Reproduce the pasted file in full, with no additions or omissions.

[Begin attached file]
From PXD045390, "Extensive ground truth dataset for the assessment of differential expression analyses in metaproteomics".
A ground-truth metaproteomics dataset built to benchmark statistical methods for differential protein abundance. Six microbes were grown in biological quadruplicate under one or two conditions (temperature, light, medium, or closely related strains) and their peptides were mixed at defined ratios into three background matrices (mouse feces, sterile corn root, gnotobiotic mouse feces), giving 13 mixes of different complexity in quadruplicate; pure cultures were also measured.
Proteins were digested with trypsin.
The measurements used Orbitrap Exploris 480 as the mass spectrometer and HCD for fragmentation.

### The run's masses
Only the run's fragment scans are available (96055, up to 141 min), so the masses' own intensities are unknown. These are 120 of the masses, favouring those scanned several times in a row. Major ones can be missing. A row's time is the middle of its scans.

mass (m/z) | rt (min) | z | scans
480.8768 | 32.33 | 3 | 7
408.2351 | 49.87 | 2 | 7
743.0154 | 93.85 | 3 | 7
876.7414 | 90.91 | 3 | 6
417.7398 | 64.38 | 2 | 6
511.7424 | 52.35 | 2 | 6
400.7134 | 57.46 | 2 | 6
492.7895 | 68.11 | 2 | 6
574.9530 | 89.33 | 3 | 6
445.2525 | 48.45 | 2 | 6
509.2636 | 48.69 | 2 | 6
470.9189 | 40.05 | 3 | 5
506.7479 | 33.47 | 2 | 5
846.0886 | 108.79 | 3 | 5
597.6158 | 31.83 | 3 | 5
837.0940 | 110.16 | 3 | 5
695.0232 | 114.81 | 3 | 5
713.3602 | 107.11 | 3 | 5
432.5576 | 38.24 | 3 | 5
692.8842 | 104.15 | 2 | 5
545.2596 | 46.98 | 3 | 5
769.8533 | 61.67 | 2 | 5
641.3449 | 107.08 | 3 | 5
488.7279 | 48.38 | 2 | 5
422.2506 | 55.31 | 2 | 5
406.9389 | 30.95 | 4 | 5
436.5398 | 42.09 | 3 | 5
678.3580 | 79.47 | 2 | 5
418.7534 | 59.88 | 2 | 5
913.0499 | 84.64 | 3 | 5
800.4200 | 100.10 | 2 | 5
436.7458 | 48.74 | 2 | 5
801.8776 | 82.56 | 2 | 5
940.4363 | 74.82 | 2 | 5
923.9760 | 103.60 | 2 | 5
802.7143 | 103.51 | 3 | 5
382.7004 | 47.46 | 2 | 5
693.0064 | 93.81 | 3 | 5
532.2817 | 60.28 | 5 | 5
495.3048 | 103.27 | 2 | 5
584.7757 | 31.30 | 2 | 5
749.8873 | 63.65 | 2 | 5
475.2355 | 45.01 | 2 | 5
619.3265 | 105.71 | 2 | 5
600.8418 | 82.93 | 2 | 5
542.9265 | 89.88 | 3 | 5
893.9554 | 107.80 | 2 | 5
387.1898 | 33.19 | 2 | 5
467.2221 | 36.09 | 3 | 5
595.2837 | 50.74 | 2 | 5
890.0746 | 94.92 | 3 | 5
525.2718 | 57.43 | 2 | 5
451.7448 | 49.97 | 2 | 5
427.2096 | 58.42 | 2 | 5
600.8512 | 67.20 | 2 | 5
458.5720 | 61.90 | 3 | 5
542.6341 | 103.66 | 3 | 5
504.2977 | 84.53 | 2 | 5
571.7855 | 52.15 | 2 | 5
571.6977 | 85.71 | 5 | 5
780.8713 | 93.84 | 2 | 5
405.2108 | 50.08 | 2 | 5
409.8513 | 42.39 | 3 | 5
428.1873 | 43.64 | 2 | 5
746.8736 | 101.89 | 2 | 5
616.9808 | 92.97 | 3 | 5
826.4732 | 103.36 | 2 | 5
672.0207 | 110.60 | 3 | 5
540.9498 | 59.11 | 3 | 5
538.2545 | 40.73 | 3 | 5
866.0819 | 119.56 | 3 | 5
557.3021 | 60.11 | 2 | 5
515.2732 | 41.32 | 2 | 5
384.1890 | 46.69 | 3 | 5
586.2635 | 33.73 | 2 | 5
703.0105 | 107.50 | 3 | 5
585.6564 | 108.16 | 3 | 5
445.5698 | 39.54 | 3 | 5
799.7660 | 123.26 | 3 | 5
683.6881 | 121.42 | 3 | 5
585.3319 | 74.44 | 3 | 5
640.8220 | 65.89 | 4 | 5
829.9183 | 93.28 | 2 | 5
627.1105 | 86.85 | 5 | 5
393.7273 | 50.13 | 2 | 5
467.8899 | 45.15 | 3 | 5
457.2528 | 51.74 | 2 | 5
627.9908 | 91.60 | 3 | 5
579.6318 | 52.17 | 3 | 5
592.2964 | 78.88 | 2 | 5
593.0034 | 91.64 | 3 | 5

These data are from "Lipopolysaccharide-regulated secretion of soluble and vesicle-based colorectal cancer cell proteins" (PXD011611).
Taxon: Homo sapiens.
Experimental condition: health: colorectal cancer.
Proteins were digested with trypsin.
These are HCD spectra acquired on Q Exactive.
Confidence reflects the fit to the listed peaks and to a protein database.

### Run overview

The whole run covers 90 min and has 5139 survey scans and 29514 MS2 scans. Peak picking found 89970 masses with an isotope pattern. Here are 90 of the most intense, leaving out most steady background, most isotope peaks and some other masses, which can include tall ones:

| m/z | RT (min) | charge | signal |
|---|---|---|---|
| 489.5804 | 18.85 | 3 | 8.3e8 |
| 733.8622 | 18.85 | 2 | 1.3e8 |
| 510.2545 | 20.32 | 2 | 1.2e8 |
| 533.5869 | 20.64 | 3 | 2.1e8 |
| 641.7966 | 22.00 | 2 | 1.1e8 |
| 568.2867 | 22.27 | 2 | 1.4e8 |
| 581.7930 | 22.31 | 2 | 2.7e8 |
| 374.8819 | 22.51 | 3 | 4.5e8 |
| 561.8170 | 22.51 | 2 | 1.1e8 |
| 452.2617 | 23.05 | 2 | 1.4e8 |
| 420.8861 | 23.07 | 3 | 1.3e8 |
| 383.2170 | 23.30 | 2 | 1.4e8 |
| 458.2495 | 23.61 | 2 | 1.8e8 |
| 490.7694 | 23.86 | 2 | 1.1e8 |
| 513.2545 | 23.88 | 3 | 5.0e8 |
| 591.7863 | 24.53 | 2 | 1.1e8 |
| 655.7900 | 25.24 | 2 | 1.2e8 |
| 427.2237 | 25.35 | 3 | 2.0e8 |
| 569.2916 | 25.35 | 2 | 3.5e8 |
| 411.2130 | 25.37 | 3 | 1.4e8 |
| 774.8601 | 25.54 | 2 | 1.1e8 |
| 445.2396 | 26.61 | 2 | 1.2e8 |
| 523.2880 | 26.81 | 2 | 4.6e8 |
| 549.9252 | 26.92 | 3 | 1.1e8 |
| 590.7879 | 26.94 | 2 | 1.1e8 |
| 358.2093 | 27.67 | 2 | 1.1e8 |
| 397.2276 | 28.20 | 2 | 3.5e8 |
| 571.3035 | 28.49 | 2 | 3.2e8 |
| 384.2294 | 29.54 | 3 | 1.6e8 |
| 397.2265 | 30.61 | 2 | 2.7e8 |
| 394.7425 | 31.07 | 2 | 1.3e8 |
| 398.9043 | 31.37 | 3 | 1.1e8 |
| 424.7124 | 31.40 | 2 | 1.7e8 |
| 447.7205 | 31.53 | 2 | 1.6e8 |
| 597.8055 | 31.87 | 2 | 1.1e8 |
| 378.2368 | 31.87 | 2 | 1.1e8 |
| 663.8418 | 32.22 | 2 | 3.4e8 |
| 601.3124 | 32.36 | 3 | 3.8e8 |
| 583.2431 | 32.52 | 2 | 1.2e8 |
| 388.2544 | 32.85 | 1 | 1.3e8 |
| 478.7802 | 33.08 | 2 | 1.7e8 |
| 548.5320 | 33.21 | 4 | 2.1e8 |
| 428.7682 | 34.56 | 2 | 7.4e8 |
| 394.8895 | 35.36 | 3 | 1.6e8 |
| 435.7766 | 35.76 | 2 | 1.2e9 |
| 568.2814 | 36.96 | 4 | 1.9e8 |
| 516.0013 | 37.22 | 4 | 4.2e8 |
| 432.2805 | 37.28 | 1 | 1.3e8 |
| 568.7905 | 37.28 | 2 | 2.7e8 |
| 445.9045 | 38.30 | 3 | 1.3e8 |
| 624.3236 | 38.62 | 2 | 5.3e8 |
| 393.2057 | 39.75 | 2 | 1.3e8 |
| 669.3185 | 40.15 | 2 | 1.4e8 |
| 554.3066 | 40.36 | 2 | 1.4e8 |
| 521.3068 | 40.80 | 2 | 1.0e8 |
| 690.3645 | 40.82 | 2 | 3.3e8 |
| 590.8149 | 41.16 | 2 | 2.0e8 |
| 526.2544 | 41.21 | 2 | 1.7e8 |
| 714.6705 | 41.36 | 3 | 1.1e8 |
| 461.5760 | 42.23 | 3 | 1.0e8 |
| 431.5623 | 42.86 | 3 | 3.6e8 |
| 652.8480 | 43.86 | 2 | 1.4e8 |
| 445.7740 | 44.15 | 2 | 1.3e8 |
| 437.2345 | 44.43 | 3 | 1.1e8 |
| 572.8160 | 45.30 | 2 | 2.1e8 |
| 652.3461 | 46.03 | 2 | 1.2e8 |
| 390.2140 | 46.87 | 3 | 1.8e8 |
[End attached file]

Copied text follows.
From PXD045390, "Extensive ground truth dataset for the assessment of differential expression analyses in metaproteomics".
A ground-truth metaproteomics dataset built to benchmark statistical methods for differential protein abundance. Six microbes were grown in biological quadruplicate under one or two conditions (temperature, light, medium, or closely related strains) and their peptides were mixed at defined ratios into three background matrices (mouse feces, sterile corn root, gnotobiotic mouse feces), giving 13 mixes of different complexity in quadruplicate; pure cultures were also measured.
Proteins were digested with trypsin.
The measurements used Orbitrap Exploris 480 as the mass spectrometer and HCD for fragmentation.

### The run's masses
Only the run's fragment scans are available (96055, up to 141 min), so the masses' own intensities are unknown. These are 120 of the masses, favouring those scanned several times in a row. Major ones can be missing. A row's time is the middle of its scans.

mass (m/z) | rt (min) | z | scans
480.8768 | 32.33 | 3 | 7
408.2351 | 49.87 | 2 | 7
743.0154 | 93.85 | 3 | 7
876.7414 | 90.91 | 3 | 6
417.7398 | 64.38 | 2 | 6
511.7424 | 52.35 | 2 | 6
400.7134 | 57.46 | 2 | 6
492.7895 | 68.11 | 2 | 6
574.9530 | 89.33 | 3 | 6
445.2525 | 48.45 | 2 | 6
509.2636 | 48.69 | 2 | 6
470.9189 | 40.05 | 3 | 5
506.7479 | 33.47 | 2 | 5
846.0886 | 108.79 | 3 | 5
597.6158 | 31.83 | 3 | 5
837.0940 | 110.16 | 3 | 5
695.0232 | 114.81 | 3 | 5
713.3602 | 107.11 | 3 | 5
432.5576 | 38.24 | 3 | 5
692.8842 | 104.15 | 2 | 5
545.2596 | 46.98 | 3 | 5
769.8533 | 61.67 | 2 | 5
641.3449 | 107.08 | 3 | 5
488.7279 | 48.38 | 2 | 5
422.2506 | 55.31 | 2 | 5
406.9389 | 30.95 | 4 | 5
436.5398 | 42.09 | 3 | 5
678.3580 | 79.47 | 2 | 5
418.7534 | 59.88 | 2 | 5
913.0499 | 84.64 | 3 | 5
800.4200 | 100.10 | 2 | 5
436.7458 | 48.74 | 2 | 5
801.8776 | 82.56 | 2 | 5
940.4363 | 74.82 | 2 | 5
923.9760 | 103.60 | 2 | 5
802.7143 | 103.51 | 3 | 5
382.7004 | 47.46 | 2 | 5
693.0064 | 93.81 | 3 | 5
532.2817 | 60.28 | 5 | 5
495.3048 | 103.27 | 2 | 5
584.7757 | 31.30 | 2 | 5
749.8873 | 63.65 | 2 | 5
475.2355 | 45.01 | 2 | 5
619.3265 | 105.71 | 2 | 5
600.8418 | 82.93 | 2 | 5
542.9265 | 89.88 | 3 | 5
893.9554 | 107.80 | 2 | 5
387.1898 | 33.19 | 2 | 5
467.2221 | 36.09 | 3 | 5
595.2837 | 50.74 | 2 | 5
890.0746 | 94.92 | 3 | 5
525.2718 | 57.43 | 2 | 5
451.7448 | 49.97 | 2 | 5
427.2096 | 58.42 | 2 | 5
600.8512 | 67.20 | 2 | 5
458.5720 | 61.90 | 3 | 5
542.6341 | 103.66 | 3 | 5
504.2977 | 84.53 | 2 | 5
571.7855 | 52.15 | 2 | 5
571.6977 | 85.71 | 5 | 5
780.8713 | 93.84 | 2 | 5
405.2108 | 50.08 | 2 | 5
409.8513 | 42.39 | 3 | 5
428.1873 | 43.64 | 2 | 5
746.8736 | 101.89 | 2 | 5
616.9808 | 92.97 | 3 | 5
826.4732 | 103.36 | 2 | 5
672.0207 | 110.60 | 3 | 5
540.9498 | 59.11 | 3 | 5
538.2545 | 40.73 | 3 | 5
866.0819 | 119.56 | 3 | 5
557.3021 | 60.11 | 2 | 5
515.2732 | 41.32 | 2 | 5
384.1890 | 46.69 | 3 | 5
586.2635 | 33.73 | 2 | 5
703.0105 | 107.50 | 3 | 5
585.6564 | 108.16 | 3 | 5
445.5698 | 39.54 | 3 | 5
799.7660 | 123.26 | 3 | 5
683.6881 | 121.42 | 3 | 5
585.3319 | 74.44 | 3 | 5
640.8220 | 65.89 | 4 | 5
829.9183 | 93.28 | 2 | 5
627.1105 | 86.85 | 5 | 5
393.7273 | 50.13 | 2 | 5
467.8899 | 45.15 | 3 | 5
457.2528 | 51.74 | 2 | 5
627.9908 | 91.60 | 3 | 5
579.6318 | 52.17 | 3 | 5
592.2964 | 78.88 | 2 | 5
593.0034 | 91.64 | 3 | 5

These data are from "Lipopolysaccharide-regulated secretion of soluble and vesicle-based colorectal cancer cell proteins" (PXD011611).
Taxon: Homo sapiens.
Experimental condition: health: colorectal cancer.
Proteins were digested with trypsin.
These are HCD spectra acquired on Q Exactive.
Confidence reflects the fit to the listed peaks and to a protein database.

### Run overview

The whole run covers 90 min and has 5139 survey scans and 29514 MS2 scans. Peak picking found 89970 masses with an isotope pattern. Here are 90 of the most intense, leaving out most steady background, most isotope peaks and some other masses, which can include tall ones:

| m/z | RT (min) | charge | signal |
|---|---|---|---|
| 489.5804 | 18.85 | 3 | 8.3e8 |
| 733.8622 | 18.85 | 2 | 1.3e8 |
| 510.2545 | 20.32 | 2 | 1.2e8 |
| 533.5869 | 20.64 | 3 | 2.1e8 |
| 641.7966 | 22.00 | 2 | 1.1e8 |
| 568.2867 | 22.27 | 2 | 1.4e8 |
| 581.7930 | 22.31 | 2 | 2.7e8 |
| 374.8819 | 22.51 | 3 | 4.5e8 |
| 561.8170 | 22.51 | 2 | 1.1e8 |
| 452.2617 | 23.05 | 2 | 1.4e8 |
| 420.8861 | 23.07 | 3 | 1.3e8 |
| 383.2170 | 23.30 | 2 | 1.4e8 |
| 458.2495 | 23.61 | 2 | 1.8e8 |
| 490.7694 | 23.86 | 2 | 1.1e8 |
| 513.2545 | 23.88 | 3 | 5.0e8 |
| 591.7863 | 24.53 | 2 | 1.1e8 |
| 655.7900 | 25.24 | 2 | 1.2e8 |
| 427.2237 | 25.35 | 3 | 2.0e8 |
| 569.2916 | 25.35 | 2 | 3.5e8 |
| 411.2130 | 25.37 | 3 | 1.4e8 |
| 774.8601 | 25.54 | 2 | 1.1e8 |
| 445.2396 | 26.61 | 2 | 1.2e8 |
| 523.2880 | 26.81 | 2 | 4.6e8 |
| 549.9252 | 26.92 | 3 | 1.1e8 |
| 590.7879 | 26.94 | 2 | 1.1e8 |
| 358.2093 | 27.67 | 2 | 1.1e8 |
| 397.2276 | 28.20 | 2 | 3.5e8 |
| 571.3035 | 28.49 | 2 | 3.2e8 |
| 384.2294 | 29.54 | 3 | 1.6e8 |
| 397.2265 | 30.61 | 2 | 2.7e8 |
| 394.7425 | 31.07 | 2 | 1.3e8 |
| 398.9043 | 31.37 | 3 | 1.1e8 |
| 424.7124 | 31.40 | 2 | 1.7e8 |
| 447.7205 | 31.53 | 2 | 1.6e8 |
| 597.8055 | 31.87 | 2 | 1.1e8 |
| 378.2368 | 31.87 | 2 | 1.1e8 |
| 663.8418 | 32.22 | 2 | 3.4e8 |
| 601.3124 | 32.36 | 3 | 3.8e8 |
| 583.2431 | 32.52 | 2 | 1.2e8 |
| 388.2544 | 32.85 | 1 | 1.3e8 |
| 478.7802 | 33.08 | 2 | 1.7e8 |
| 548.5320 | 33.21 | 4 | 2.1e8 |
| 428.7682 | 34.56 | 2 | 7.4e8 |
| 394.8895 | 35.36 | 3 | 1.6e8 |
| 435.7766 | 35.76 | 2 | 1.2e9 |
| 568.2814 | 36.96 | 4 | 1.9e8 |
| 516.0013 | 37.22 | 4 | 4.2e8 |
| 432.2805 | 37.28 | 1 | 1.3e8 |
| 568.7905 | 37.28 | 2 | 2.7e8 |
| 445.9045 | 38.30 | 3 | 1.3e8 |
| 624.3236 | 38.62 | 2 | 5.3e8 |
| 393.2057 | 39.75 | 2 | 1.3e8 |
| 669.3185 | 40.15 | 2 | 1.4e8 |
| 554.3066 | 40.36 | 2 | 1.4e8 |
| 521.3068 | 40.80 | 2 | 1.0e8 |
| 690.3645 | 40.82 | 2 | 3.3e8 |
| 590.8149 | 41.16 | 2 | 2.0e8 |
| 526.2544 | 41.21 | 2 | 1.7e8 |
| 714.6705 | 41.36 | 3 | 1.1e8 |
| 461.5760 | 42.23 | 3 | 1.0e8 |
| 431.5623 | 42.86 | 3 | 3.6e8 |
| 652.8480 | 43.86 | 2 | 1.4e8 |
| 445.7740 | 44.15 | 2 | 1.3e8 |
| 437.2345 | 44.43 | 3 | 1.1e8 |
| 572.8160 | 45.30 | 2 | 2.1e8 |
| 652.3461 | 46.03 | 2 | 1.2e8 |
| 390.2140 | 46.87 | 3 | 1.8e8 |